Out of a possible score of 100, the Philippines was given this year a score of 50.478 in 2008, higher than the previous year’s 47.163 points. The Philippines exhibited better scores this year, in all the four major indices, moving up to 42nd from 45th in economic performance. In terms of government efficiency, it improved its ranking to 41st from 47th; business efficiency, 31st from 39th; and infrastructure, 48th from 51st. At a briefing in Manila last week, Dr. Federico Macaranas, executive director of the Asian Institute of Management (AIM) Policy Centre, which is the local partner of IMD, linked the country’s improvement in ranking to the country’s 7.3 percent gross domestic product (GDP) growth last year. In fact the Philippines topped the index in terms of cost of living. Manila has the lowest cost of expatriate living among all 55 cities included in the survey (and benchmarked against New York). The index confirmed what local expatriate executives claim to have known for some time—that the Philippines is actually an undiscovered secret when it comes to quality of executive living.

Sadly of course that is not true for the population in general and despite the good news stories, life remains hard for the majority of the people of this country. Now with higher oil prices and food prices, the cost of living is again rising—last month it reached 8.3 percent and is likely to go higher.

There is already evidence that the number of poor and malnourished is again on the rise.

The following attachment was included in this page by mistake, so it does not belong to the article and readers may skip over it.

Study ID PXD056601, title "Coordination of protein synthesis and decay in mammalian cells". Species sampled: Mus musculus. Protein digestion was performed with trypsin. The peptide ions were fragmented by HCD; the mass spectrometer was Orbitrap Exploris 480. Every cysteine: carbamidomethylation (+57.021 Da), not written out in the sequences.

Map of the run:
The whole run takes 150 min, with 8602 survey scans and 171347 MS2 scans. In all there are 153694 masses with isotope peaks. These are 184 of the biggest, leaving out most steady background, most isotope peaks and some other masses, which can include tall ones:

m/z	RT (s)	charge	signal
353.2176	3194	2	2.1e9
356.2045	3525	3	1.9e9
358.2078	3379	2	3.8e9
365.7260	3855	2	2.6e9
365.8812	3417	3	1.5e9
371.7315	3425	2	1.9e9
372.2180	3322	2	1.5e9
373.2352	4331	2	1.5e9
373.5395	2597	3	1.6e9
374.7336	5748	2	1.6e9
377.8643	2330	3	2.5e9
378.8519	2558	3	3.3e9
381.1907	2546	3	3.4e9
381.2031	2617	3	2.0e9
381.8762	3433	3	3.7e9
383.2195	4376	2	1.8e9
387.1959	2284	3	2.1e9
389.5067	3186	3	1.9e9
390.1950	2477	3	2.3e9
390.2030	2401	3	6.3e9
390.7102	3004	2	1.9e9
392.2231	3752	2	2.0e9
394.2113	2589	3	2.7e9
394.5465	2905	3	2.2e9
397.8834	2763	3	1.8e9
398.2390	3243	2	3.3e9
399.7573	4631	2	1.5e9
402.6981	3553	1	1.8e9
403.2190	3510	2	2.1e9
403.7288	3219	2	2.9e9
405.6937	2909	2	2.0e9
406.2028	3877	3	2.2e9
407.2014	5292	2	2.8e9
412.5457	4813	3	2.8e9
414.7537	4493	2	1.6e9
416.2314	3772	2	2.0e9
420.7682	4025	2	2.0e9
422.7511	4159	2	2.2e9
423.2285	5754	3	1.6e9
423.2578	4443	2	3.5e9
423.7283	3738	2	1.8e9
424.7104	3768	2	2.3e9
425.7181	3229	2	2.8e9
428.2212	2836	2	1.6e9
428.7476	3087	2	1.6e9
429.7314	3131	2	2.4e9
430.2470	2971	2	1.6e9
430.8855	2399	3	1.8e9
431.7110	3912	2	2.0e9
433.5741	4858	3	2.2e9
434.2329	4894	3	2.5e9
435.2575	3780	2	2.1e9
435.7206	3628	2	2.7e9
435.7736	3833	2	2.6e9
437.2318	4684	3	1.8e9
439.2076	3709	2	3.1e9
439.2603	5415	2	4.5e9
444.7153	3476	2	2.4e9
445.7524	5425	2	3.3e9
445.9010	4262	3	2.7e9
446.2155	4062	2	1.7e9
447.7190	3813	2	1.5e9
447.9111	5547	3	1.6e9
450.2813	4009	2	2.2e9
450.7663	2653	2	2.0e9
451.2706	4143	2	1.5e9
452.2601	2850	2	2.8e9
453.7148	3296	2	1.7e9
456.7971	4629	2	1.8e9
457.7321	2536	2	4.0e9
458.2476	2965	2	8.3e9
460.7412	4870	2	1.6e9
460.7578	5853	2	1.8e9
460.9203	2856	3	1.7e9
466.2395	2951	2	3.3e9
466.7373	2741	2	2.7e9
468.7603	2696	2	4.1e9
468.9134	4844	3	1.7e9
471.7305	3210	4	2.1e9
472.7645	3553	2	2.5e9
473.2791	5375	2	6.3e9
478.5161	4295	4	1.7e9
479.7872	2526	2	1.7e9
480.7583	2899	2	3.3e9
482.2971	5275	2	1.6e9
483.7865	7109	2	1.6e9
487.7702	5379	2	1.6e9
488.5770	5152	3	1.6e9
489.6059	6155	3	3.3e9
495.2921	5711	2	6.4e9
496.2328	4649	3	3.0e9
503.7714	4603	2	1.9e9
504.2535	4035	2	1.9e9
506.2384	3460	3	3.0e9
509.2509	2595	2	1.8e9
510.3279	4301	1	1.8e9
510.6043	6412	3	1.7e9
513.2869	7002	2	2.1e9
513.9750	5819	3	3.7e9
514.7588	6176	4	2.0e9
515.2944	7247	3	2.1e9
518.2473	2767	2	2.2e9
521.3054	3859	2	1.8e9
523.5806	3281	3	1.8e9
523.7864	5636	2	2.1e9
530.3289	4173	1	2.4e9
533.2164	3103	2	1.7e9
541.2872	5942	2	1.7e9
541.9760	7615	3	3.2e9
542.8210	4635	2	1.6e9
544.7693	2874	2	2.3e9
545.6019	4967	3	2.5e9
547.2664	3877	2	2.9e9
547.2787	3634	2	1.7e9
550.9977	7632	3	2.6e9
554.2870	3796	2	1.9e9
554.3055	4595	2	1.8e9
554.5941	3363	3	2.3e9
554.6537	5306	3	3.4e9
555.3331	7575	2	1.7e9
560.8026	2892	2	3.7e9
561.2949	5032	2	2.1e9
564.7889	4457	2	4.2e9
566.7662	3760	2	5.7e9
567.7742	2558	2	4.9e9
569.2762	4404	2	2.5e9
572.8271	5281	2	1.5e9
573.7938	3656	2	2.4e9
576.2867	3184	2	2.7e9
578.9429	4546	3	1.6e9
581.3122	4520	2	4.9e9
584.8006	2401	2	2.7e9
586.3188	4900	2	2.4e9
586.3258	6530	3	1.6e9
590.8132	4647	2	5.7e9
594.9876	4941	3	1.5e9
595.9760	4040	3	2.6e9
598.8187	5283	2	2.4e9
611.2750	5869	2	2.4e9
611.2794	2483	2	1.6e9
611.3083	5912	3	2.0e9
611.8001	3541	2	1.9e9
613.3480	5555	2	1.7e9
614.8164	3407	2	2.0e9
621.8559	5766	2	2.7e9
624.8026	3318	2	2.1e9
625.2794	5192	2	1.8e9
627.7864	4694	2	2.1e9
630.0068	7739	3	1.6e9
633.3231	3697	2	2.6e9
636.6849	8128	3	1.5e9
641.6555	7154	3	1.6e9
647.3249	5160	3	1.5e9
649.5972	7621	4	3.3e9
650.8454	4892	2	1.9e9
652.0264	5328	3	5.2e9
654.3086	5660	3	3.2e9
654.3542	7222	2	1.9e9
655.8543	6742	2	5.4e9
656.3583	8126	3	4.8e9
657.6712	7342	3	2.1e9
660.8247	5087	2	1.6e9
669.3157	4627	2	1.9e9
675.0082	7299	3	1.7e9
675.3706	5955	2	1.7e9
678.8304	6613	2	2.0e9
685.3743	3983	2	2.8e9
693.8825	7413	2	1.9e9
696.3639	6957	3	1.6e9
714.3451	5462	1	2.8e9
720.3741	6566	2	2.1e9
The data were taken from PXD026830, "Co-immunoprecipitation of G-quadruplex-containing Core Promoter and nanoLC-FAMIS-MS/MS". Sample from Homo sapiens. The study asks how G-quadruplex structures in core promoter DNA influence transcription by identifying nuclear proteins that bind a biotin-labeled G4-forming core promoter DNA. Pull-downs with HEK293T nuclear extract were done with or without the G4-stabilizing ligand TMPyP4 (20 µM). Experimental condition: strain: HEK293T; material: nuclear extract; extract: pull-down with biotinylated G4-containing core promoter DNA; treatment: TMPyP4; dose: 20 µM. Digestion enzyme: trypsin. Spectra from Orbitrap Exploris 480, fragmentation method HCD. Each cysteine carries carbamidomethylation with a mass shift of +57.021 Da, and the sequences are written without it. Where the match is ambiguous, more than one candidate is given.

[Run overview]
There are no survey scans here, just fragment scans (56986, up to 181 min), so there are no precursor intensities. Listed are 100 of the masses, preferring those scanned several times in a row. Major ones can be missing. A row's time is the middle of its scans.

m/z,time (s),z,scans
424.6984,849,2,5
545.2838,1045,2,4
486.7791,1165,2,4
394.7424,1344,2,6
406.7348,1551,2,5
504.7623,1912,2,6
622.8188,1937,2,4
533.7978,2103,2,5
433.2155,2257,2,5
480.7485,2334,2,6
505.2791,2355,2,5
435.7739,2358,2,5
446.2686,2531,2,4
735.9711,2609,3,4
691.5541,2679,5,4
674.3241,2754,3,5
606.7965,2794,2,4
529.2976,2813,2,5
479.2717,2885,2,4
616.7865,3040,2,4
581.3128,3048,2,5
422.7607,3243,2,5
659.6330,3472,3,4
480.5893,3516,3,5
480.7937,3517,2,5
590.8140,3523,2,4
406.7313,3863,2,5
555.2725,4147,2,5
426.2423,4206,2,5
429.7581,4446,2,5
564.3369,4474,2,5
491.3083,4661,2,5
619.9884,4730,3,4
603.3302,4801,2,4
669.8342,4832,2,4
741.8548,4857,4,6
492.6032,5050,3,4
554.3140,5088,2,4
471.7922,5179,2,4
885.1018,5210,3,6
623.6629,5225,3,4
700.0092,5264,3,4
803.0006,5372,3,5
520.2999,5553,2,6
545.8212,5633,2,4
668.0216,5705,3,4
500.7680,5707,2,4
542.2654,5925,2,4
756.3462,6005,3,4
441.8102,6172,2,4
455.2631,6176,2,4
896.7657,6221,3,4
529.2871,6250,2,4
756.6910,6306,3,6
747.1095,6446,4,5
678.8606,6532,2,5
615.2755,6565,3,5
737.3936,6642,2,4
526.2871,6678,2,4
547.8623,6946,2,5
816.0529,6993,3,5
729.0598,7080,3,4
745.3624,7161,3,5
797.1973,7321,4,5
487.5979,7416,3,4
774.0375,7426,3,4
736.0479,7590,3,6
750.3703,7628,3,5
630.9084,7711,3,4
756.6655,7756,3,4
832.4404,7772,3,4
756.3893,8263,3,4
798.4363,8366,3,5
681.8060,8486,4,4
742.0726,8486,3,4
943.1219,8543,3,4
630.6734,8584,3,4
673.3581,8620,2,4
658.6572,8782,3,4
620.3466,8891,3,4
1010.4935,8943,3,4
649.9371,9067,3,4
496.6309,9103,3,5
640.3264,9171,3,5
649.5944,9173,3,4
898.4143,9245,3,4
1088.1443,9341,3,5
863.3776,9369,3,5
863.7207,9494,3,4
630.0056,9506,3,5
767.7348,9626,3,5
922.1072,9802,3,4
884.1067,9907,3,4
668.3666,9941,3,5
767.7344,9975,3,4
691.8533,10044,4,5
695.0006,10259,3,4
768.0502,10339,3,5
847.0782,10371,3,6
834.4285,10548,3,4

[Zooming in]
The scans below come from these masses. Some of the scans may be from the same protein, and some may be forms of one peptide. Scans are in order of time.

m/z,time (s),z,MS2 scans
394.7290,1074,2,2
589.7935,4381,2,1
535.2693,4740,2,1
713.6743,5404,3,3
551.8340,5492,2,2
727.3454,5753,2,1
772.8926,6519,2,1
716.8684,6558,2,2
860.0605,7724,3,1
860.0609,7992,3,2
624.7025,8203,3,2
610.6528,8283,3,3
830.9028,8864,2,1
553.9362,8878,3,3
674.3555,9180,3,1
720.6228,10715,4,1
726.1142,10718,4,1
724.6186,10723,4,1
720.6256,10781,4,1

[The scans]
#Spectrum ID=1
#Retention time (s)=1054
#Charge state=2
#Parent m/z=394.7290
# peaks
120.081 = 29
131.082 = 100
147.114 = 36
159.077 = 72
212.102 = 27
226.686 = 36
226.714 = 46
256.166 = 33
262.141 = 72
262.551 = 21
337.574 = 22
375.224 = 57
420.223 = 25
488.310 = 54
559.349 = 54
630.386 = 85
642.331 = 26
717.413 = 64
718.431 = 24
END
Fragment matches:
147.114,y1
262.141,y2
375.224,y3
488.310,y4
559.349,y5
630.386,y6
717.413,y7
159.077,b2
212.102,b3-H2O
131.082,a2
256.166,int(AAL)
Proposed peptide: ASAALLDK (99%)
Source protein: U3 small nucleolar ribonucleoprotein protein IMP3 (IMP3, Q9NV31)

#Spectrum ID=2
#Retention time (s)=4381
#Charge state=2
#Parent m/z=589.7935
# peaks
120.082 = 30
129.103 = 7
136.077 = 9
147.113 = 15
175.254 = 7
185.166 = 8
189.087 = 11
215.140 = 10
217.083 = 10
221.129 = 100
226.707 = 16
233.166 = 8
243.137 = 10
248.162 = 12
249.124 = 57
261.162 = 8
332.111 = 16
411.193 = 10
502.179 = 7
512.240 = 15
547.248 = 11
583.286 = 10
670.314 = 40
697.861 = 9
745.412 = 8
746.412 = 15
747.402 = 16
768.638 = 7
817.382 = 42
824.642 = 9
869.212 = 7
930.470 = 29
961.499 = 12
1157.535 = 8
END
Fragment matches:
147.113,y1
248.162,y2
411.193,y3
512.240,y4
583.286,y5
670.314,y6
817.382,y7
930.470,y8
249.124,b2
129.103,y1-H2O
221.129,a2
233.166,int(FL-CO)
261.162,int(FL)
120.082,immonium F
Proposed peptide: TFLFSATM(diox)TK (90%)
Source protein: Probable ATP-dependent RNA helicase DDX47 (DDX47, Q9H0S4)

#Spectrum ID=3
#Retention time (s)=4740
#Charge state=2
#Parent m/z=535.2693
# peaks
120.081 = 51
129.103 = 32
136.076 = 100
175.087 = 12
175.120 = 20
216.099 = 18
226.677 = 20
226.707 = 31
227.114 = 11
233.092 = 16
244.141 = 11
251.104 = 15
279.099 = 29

A new study by the Asian Development Bank (ADB) has warned that the recent surge in food prices will drag a further 2.3 million Filipinos or more into poverty. "During the first quarter of 2008, the 9.45 percent decline in the average standard of living was solely due to food price increases. Likewise, the 50.2 percent increase in the severity of poverty in the same period was attributable to the increase in food prices," the study said.

It estimated that a 10 percent increase in food prices would create an additional 2.3 million poor people, while a 10 percent increase in non-food prices will drive an additional 1.7 million people into poverty. That threshold has already been crossed. This is in a country where already some 30 percent of the population are below the official poverty line which is already absurdly low. According to the official definition a person is below the poverty line if annual per capita income is less than $300 per year—less than the $1 per day criterion used by the United Nations. Even so under this definition more than 4.6 million families subsist below this level.

Here is the Gordian knot that afflicts the country. With interest payments on debt now below 100 percent of the budget, supposedly more money becomes available for spending on much needed physical infrastructure as well as social infrastructure—principally education, health and nutrition. But high commodity prices are likely to negate these gains. Already the balancing of the government books, that was to have happened this year has been pushed out to 2010. The poor still get poorer and the rich still get richer. No longer do people talk about percentages when it comes to government projects (especially those funded by China under so-called concessional loans), instead the talk now is of “multipliers.” “Moderate their greed” was the instruction given by one senior public official to his consultant when the escalated cost of the now defunct national broadband network came to light. The multiplier in that case was assumed to be the cost of delivering a win to the ruling party in the 2007 elections.

Until there is sign of the greed, indeed being reined in, “muddling through” will continue to be the order of the day.